Well firstly, it’s a global phenomenon. The same thing has happened across the world where property is seen as a speculative investment rather than an object of utility. If we look at most of Europe, they have an entirely different culture of investment – and especially do not consider housing as being a speculative asset as much as we do.

Here is a chart of Germany’s personal savings ratio.

Germany Personal Savings Ratio

What we can deduce here is that even since they’ve has the Euro and the real base rate has been negative, they still have a savings rate almost double of ours (UK chart is household savings ratio, the German is personal but should average out to be the same).

German homeownership was 51% this year – ours was 63%.

But this is due to Germans actually increasing in homeownership – their rate was 41% in 2004 – the increase most probably caused through ultra low rates and ECB’s penchant for asset purchases post crisis; ours has gone the other way – in 2003, our homeownership rate was almost 71%.

A final chart shows wage growth in the UK.

United Kingdom Average Weekly Earnings Growth

Compare again with house price increases – those who own hard assets end up seeing property price appreciation, charge higher rents which means the capability for firms to pay people decreases. It’s all about slimmer margins. What’s more, those who have a skinny and seemingly stagnant pay packet can’t buy since their outlay is on rent, and property prices keep going up.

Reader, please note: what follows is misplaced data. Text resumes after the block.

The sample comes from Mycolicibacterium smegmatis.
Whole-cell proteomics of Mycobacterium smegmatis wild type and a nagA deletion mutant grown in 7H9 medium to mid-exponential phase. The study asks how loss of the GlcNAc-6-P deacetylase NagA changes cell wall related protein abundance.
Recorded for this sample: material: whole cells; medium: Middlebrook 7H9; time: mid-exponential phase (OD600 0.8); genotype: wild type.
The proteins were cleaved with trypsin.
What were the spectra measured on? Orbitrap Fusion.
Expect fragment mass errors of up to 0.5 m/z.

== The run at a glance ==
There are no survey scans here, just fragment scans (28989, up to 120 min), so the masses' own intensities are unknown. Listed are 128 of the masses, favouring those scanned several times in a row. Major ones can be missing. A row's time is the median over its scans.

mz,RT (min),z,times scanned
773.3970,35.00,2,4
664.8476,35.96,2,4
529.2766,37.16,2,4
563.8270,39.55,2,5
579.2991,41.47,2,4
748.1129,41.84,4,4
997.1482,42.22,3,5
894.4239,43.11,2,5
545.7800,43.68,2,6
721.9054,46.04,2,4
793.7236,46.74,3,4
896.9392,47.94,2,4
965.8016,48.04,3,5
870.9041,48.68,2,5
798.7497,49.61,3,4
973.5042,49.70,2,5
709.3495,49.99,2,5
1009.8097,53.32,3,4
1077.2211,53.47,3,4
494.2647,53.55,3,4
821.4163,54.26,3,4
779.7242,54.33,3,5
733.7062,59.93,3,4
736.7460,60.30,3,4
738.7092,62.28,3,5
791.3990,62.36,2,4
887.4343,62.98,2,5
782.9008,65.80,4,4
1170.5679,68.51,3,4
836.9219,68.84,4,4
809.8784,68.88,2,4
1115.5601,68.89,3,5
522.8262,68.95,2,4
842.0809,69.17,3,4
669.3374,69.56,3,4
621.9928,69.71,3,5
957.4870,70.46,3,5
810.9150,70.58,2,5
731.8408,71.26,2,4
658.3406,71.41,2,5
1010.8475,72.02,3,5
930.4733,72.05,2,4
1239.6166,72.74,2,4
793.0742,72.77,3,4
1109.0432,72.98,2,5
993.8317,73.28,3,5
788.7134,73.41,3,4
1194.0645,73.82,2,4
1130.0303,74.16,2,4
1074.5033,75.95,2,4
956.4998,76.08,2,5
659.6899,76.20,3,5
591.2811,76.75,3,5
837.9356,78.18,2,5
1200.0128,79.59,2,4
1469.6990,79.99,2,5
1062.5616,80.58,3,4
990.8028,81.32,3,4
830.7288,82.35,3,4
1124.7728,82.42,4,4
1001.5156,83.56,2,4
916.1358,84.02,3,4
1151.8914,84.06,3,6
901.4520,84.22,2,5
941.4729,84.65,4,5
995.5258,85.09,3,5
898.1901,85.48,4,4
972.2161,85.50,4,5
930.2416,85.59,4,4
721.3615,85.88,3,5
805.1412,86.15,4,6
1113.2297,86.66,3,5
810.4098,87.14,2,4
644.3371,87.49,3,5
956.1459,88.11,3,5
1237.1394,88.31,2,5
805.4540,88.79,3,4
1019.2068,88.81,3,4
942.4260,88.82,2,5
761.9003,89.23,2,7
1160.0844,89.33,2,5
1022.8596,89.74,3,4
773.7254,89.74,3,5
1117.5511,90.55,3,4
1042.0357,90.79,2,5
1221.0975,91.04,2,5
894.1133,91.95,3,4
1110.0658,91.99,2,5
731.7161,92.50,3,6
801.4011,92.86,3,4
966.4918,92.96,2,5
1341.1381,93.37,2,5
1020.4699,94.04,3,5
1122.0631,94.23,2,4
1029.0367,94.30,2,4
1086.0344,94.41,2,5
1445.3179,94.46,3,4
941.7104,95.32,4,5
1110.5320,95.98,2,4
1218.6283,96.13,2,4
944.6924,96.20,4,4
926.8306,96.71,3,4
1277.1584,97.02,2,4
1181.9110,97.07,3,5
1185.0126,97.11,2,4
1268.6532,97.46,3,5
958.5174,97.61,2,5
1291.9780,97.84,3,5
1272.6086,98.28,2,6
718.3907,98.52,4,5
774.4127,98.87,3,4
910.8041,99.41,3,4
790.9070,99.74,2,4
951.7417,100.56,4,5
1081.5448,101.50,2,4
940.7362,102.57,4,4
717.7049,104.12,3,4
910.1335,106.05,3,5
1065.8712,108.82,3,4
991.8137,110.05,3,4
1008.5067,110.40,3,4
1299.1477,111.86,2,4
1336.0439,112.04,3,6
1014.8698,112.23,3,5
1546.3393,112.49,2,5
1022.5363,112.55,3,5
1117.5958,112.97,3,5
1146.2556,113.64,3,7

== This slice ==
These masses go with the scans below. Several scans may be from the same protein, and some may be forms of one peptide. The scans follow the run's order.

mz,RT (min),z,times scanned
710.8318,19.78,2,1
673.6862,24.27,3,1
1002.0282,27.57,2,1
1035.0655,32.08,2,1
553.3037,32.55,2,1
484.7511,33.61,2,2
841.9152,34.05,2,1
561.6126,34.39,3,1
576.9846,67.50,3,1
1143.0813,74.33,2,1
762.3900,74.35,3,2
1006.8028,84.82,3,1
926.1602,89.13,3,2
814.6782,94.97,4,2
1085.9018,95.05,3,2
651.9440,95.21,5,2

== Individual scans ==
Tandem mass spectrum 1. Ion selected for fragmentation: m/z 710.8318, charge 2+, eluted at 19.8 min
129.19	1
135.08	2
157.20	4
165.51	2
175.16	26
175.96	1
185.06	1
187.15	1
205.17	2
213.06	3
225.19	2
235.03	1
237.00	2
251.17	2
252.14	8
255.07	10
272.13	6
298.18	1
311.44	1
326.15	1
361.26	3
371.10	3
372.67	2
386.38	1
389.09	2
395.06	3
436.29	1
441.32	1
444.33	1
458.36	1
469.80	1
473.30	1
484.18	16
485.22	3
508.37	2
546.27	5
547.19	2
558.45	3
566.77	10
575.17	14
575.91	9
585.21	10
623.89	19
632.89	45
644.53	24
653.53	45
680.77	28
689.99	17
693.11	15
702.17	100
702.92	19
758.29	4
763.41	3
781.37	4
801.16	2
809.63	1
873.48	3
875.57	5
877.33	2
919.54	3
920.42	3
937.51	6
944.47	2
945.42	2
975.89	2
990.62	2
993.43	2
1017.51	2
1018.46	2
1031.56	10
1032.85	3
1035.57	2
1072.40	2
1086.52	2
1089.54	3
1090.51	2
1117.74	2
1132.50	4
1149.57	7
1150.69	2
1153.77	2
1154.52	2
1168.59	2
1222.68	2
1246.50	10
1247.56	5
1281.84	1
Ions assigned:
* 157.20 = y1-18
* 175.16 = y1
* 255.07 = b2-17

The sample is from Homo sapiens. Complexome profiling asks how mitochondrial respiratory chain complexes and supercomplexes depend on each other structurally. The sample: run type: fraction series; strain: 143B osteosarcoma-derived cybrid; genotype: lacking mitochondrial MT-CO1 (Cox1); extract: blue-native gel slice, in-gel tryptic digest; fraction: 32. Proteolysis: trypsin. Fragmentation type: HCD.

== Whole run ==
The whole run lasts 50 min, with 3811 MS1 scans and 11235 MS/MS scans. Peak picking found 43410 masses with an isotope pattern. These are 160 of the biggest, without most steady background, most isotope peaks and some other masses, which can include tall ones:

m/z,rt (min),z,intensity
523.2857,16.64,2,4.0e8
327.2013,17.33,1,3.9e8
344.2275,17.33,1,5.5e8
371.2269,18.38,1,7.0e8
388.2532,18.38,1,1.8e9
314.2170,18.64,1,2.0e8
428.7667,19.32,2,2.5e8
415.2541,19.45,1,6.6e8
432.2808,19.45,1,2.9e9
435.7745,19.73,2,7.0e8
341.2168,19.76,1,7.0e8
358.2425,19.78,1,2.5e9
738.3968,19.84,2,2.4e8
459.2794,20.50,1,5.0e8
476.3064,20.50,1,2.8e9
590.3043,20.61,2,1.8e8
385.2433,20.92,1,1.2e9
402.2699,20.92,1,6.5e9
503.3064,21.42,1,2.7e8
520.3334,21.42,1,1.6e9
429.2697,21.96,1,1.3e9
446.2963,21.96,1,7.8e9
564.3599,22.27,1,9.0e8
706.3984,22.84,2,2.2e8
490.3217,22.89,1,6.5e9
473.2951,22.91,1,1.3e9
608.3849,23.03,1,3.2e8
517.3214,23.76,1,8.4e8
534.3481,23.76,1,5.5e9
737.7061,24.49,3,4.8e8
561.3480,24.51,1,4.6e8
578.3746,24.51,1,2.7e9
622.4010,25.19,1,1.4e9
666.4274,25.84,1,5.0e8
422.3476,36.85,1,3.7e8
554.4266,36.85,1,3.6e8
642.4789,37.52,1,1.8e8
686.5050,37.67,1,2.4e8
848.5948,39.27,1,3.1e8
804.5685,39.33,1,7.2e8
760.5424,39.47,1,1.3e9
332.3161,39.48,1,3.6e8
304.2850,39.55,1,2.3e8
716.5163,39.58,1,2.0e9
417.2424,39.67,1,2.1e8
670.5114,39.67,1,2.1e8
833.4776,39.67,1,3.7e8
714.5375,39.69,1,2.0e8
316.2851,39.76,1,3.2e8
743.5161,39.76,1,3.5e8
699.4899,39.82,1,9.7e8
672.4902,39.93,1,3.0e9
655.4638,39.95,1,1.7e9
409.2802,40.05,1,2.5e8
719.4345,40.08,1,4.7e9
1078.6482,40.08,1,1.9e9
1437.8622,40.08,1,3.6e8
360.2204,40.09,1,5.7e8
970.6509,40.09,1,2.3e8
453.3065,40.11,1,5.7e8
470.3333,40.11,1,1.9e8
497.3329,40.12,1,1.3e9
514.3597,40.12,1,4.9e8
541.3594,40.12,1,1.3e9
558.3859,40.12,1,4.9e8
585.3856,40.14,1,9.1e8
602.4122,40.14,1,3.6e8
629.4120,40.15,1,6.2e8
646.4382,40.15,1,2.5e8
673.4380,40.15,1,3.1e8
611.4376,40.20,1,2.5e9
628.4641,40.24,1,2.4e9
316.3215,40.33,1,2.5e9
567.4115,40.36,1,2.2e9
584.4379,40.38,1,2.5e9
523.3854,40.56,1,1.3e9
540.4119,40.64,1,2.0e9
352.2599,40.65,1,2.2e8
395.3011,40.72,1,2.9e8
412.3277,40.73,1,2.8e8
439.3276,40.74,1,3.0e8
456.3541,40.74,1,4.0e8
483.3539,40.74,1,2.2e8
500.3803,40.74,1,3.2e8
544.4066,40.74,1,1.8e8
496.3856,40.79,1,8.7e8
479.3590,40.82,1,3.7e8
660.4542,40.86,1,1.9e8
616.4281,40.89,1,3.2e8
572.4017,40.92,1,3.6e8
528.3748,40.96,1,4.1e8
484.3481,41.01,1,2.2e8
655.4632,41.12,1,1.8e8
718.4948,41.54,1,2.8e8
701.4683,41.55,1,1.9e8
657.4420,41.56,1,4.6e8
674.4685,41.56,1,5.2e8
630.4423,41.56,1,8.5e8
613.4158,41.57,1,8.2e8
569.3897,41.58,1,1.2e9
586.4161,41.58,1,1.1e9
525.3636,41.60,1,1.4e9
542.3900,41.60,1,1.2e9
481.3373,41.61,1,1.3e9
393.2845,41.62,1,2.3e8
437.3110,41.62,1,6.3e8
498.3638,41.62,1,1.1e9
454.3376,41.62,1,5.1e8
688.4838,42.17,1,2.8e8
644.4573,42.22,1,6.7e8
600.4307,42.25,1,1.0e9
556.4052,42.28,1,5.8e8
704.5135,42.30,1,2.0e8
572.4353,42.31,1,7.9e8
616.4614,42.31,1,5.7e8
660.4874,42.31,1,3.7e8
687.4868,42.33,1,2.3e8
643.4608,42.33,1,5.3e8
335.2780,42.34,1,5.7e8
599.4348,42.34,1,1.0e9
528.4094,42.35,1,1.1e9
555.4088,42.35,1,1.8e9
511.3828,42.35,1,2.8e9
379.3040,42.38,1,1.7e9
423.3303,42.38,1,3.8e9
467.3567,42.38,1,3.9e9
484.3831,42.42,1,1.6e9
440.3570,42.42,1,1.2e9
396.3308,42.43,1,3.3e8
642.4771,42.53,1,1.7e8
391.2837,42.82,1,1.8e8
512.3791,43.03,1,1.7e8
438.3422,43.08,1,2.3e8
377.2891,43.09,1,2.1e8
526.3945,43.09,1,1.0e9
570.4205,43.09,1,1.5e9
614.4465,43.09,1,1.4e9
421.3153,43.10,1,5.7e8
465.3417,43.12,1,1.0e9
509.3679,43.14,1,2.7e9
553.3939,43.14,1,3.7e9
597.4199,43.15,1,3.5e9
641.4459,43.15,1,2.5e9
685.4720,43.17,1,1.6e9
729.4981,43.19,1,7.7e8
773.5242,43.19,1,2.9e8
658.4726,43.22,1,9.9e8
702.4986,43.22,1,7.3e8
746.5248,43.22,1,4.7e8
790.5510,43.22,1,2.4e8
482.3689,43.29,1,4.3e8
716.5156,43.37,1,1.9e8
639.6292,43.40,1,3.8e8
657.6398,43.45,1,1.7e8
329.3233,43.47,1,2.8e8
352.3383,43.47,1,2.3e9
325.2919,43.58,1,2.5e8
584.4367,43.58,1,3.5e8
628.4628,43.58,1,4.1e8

Politicians don’t want to speak about this because it would also call into question the independence of the Bank of England.

The Bank’s QE programme is government debt cancelling – private interests love QE. The government loves QE; it cancels their debt after all. When the bank buys a government bond, it effectively pays interest to the Treasury until maturity. Which government doesn’t like that while being able to service the big banks and hand out tax breaks to their mates?

That’s for another day.

The final bit is that they actually probably don’t want to slump into irrelevancy and make it seem like it’s none of their faults – how will they include a huge manifesto push if there is no issue with regards to housing? What an awful situation that would be if everything were fine.

The solution to house price rises is to prevent this speculation; tax the value of land. This would create a society that looks to invest productively rather than sitting on land and seeing it grow just because everyone else and their nan are buying.

At the end of the day though, this is a central bank problem. It has happened again and again. In the 90s, loose Keynesian policy where interest rates didn’t match the credit requirements of the economy, led to margin being taken out to buy these super amazing dot com stocks that ended up being absolute turds. Loose interest rate policy gives rise to that great term irrational exuberance.

Debt based expansions lead to huge mis-allocations of resources in the economy, and Mr Can’t Do, Governor at the Bank of England, has come from Canada and caused the same issues here as he did there.

I still laugh when no politician mentioned the base rate cut in August 2016 but blame the fall in GBP entirely on Brexit as if exchange rate dynamics suddenly flew out of the window.

As Michael Caine said ‘you’re only meant to blow the bloody doors off,’ but the BoE has caused another bubble where the doors, windows, Laura Ashley furniture, dog, cat and roof are going to be blown off or away when we finally unravel this mess.houses